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A group of eight former pupils of the Moseley School of Art from the same year got together for a small reunion one wintry Sunday afternoon in January, 2002 at a pub in Halesowen, near Birmingham. Those eight were Lynne Bryant (Venables), Madeline Teague (Bolas), Paul Sankey, David Lord, John Yeomans, Michael Holloway, Tony Teague and myself, Graeme Collins. With one or two exceptions, none of us had seen each other for 40 long years. The afternoon was spent getting to know each other again, lowering the barriers and asking the inevitable questions "Did you hear about . . . ", "I wonder where so-and-so is now?", "Does anyone know what happened to . . . ", and . . . . "Have you seen the state of the school?"
We were all perturbed that the fine school building had deteriorated to such an extent, and we exchanged theories and possible explanations about how this situation could have come to pass. The general belief was that the building had been empty for some considerable time, and we all wondered what state of dereliction there must have been throughout the interior of the building. We all agreed that we had spent a marvellous three (or four) years at the school nearly half-a-century before, and half-heartedly resolved to see what could be done.
Lynne and I spoke about organising a 'proper' reunion with a larger number of people, and we chatted about the possible methods that might be used to trace colleagues from our own and other years. After outlining a few of the factors that would constitute a popular reunion, Lynne eventually suggested that I should "Carry on and organise something . . . ". The FriendsReunited site proved to be a very good place to start and e-mail circulars were immediately sent to subscribers from all of the years listed on the Moseley Art School section (there were then three sections devoted to our school under different names, which have now all been consolidated into a single section), and began the process of building our contact database. It was, however surprising that a large proportion didn't reply, preferring to either ignore e-mails or, perhaps more likely, maintain their anonymity as silent readers. Corresponding with people via the FriendsReunited site has proved to be far more difficult than direct e-mail as FR will only allow individual (rather than "batch") e-mails to be sent.
All former pupils and teachers are encouraged to forward their contact details to us at this site so that we can include them in block e-mails. Sending e-mails to former pupils via the FriendsReunited site is an extremely arduous process, so those ex-pupils who haven't provided their personal e-mail address direct to us will not receive any further e-mail correspondence. Former pupils should also ensure that we have their correct Email address - we've already lost touch with a large number of people who've changed their e-mail address without telling us - after it took us forty years to find them !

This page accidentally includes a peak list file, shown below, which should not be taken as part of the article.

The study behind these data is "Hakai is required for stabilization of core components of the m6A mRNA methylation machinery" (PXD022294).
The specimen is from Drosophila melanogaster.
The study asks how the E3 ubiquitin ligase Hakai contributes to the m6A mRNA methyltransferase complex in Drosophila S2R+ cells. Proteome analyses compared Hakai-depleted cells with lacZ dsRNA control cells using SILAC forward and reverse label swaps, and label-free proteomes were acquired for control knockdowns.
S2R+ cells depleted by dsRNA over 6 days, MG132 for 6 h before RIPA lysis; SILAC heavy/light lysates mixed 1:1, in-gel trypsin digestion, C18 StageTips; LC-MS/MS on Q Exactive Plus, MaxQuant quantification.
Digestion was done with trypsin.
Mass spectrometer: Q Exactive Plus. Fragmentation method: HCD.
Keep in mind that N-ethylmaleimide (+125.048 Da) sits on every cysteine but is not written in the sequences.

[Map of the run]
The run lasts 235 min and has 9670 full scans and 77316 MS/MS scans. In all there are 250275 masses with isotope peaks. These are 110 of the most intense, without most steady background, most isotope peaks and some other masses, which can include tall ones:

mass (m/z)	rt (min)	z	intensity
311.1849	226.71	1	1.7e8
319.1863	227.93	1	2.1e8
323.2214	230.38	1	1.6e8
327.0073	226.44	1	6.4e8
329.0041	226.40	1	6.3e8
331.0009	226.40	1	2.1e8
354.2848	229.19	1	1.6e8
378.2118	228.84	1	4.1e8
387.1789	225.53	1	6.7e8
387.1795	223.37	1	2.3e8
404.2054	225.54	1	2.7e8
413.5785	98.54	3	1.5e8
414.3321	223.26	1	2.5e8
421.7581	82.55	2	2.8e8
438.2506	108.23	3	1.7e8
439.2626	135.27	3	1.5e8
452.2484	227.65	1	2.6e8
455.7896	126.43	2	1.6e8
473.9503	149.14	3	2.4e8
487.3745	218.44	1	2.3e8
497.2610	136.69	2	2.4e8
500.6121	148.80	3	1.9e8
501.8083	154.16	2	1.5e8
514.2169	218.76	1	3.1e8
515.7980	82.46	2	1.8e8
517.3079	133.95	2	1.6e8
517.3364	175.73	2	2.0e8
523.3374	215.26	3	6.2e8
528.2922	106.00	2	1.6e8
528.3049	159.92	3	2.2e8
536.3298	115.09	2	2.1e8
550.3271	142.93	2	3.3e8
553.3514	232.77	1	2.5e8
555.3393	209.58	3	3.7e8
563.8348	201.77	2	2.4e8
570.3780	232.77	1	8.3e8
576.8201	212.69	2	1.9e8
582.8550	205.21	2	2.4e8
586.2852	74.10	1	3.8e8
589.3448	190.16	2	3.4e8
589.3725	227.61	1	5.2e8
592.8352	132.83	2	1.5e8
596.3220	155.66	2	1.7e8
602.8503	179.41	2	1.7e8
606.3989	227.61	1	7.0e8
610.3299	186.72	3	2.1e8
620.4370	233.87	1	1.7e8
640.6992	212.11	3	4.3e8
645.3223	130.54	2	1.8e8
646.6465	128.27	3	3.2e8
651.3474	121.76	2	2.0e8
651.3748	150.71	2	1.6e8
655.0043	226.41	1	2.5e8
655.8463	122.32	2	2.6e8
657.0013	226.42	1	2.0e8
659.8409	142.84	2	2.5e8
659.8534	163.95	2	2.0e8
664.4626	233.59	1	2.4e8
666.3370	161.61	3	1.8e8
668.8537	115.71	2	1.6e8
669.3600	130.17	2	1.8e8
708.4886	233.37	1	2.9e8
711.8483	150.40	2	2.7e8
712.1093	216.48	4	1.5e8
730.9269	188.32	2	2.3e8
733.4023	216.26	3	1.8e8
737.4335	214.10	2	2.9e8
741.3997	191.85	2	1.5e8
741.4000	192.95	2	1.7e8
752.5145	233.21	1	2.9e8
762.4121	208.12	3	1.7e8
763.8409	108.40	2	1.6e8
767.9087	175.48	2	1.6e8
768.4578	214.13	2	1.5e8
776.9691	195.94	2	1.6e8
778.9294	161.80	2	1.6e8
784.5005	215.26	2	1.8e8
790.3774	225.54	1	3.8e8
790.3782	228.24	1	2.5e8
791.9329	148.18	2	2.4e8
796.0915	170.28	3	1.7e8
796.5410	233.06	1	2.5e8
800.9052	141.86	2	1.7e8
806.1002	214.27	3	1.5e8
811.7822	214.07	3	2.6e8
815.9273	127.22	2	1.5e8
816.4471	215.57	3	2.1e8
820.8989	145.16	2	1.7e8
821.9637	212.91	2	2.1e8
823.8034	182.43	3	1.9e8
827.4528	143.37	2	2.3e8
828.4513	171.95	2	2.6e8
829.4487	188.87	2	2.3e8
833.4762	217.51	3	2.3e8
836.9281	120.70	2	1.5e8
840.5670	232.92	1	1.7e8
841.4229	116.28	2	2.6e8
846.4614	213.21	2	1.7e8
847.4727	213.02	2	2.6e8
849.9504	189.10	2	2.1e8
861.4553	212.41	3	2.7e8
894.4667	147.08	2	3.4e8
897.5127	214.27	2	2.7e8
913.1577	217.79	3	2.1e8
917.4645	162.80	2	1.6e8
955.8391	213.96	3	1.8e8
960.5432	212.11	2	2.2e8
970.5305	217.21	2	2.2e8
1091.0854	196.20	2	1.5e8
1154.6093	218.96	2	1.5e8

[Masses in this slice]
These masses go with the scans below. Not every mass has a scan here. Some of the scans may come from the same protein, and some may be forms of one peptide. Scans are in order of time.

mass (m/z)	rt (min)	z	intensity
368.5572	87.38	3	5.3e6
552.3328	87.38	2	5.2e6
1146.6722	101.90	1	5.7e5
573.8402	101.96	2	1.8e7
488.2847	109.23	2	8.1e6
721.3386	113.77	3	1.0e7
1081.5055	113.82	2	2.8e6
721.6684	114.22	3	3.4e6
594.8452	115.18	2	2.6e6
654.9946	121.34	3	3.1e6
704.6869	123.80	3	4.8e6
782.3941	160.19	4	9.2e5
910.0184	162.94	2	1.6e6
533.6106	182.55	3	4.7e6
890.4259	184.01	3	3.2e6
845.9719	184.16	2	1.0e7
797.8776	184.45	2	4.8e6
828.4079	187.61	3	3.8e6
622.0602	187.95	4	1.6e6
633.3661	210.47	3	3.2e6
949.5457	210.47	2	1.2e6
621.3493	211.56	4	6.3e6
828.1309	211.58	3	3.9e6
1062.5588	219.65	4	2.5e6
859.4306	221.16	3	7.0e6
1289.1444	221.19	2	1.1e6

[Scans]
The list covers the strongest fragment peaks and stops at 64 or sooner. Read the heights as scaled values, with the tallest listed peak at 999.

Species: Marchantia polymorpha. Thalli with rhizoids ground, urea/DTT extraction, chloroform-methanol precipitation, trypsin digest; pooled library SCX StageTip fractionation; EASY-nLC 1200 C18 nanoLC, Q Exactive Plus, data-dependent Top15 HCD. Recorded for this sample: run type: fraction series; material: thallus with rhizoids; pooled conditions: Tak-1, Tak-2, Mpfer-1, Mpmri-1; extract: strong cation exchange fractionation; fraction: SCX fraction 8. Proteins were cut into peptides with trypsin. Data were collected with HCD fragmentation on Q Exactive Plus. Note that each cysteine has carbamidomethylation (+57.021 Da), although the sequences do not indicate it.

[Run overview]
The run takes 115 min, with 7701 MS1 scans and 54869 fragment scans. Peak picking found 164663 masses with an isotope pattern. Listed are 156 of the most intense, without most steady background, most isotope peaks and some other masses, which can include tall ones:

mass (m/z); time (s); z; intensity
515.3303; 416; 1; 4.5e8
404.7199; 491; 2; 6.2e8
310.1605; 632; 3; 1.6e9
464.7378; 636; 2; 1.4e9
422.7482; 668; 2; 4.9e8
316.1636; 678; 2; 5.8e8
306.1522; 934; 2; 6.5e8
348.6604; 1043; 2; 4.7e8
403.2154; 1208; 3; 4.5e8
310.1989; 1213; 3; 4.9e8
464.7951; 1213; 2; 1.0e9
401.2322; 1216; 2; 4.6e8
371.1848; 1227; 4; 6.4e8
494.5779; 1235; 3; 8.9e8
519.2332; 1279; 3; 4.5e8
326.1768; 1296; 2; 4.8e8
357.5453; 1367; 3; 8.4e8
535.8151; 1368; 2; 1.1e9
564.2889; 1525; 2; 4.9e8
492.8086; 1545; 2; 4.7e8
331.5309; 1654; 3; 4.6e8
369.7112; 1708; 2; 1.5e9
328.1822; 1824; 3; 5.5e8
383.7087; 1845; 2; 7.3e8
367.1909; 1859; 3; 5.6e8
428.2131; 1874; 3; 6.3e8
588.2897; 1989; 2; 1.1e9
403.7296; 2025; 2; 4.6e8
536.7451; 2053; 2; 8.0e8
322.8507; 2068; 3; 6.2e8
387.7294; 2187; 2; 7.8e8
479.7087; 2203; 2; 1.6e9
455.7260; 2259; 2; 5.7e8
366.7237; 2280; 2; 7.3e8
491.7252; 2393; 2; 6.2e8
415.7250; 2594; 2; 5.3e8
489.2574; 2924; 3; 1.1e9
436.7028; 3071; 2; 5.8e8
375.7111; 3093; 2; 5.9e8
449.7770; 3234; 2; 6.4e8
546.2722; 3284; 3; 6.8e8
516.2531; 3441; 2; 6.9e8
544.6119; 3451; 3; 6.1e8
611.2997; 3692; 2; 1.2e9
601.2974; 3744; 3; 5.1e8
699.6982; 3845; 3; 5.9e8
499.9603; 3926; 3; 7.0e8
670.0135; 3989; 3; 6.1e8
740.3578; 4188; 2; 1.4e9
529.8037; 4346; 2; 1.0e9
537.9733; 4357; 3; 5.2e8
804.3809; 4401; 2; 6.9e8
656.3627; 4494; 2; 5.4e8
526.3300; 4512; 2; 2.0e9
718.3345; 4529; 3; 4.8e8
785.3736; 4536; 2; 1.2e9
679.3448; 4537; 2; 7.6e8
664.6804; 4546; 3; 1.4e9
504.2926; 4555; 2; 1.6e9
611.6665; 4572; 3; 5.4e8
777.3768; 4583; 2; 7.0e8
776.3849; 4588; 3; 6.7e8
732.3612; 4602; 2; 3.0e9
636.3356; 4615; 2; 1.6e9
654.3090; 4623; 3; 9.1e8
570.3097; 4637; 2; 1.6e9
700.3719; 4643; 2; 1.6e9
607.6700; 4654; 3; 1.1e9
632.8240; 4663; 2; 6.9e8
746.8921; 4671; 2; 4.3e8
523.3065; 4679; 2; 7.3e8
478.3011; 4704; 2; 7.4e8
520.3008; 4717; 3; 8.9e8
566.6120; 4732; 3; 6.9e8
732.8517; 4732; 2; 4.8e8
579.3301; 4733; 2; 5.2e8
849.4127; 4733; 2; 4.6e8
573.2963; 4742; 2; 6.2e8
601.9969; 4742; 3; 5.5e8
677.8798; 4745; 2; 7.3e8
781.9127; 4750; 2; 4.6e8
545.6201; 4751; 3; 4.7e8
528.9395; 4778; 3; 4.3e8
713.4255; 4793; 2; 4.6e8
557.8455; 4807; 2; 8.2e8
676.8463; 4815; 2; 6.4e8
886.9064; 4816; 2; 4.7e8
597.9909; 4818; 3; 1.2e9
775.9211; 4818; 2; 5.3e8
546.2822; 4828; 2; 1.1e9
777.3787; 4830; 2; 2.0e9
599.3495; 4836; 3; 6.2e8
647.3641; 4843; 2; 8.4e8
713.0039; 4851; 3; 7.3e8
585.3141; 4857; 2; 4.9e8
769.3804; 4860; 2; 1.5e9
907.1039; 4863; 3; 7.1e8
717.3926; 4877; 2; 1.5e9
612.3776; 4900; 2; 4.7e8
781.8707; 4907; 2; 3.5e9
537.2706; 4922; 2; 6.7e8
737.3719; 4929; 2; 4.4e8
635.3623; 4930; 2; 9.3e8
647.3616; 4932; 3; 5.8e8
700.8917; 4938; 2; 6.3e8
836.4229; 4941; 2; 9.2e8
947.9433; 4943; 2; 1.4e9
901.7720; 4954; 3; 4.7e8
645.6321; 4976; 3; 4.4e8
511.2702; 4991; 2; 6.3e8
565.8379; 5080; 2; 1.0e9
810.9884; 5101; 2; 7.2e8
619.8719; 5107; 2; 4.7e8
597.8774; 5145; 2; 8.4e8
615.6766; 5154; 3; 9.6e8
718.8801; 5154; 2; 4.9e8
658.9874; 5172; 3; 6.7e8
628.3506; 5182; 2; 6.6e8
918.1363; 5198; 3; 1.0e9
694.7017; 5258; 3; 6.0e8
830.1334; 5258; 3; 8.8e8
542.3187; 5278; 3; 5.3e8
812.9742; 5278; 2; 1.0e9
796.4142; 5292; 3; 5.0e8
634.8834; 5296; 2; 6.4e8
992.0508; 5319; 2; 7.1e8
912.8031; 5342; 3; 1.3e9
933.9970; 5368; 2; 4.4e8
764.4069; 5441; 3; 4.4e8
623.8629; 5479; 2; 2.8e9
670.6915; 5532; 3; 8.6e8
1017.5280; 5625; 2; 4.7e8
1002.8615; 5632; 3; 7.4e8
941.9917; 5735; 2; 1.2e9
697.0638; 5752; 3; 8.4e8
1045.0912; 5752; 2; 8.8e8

A new Reunion was arranged for Sunday, 17th. March 2002. The last-minute hitch caused by larger than expected numbers meant that we had to organise an alternative venue, and John Yeomans booked us in at the Kings Highway Pub, Halesowen. We arrived at the venue to find that a few keen former pupils had already arrived. There was a very special tension in the atmosphere . . . hopes and expectations were high, and everyone mixed without hesitation, feeling that we were all bonded by the same experience of having attended our unique school. As the numbers grew, we experienced time and again the meeting of people who had been close friends but hadn't seen each other for thirty, forty, fifty, sixty and more years . . . people being reintroduced, then searching each others eyes for recognition . . . floods of memories pouring back through the mist of time. It was a very emotional experience for the pleasing total of 74 people who attended the reunion, many having travelled from all over the country to be there. A good number of people brought along items of work they had created during their time at the school, and we were reminded of the precocious talent that was common among the young teenage pupils at our unique school. For most of us, it was the first time we had seen a school cap or tie, blazer badge, gymslip and sash, or enamel Prefect badge for decades. Several productive contacts were made at that meeting with people whose positive support continues to help us to develop the Association. The number of people on our register had increased from 8 to 74 in just two months, and, with virtually everyone asking what was going to happen next, it was realised that we had only exposed the tip of the Moseley Art School iceberg. The Art school building is a Listed Building classified Grade II (Star) which means that it is important enough to enjoy international architectural significance. A conversation with the Birmingham City Council Conservation Officer failed to help me understand how such a gem of Birmingham architecture could have been allowed to fall into such a disastrous state of repair, and I decided to consult the owners. I arranged a meeting at the school with Mr. Javed Arain, the Vice President of the British Association of Muslims, a registered charity, who purchased the building from the City Council in 1980, and I invited John Yeomans to join me. Following a brief conversation with Mr. Arain, we were invited to enter the building and have a look around.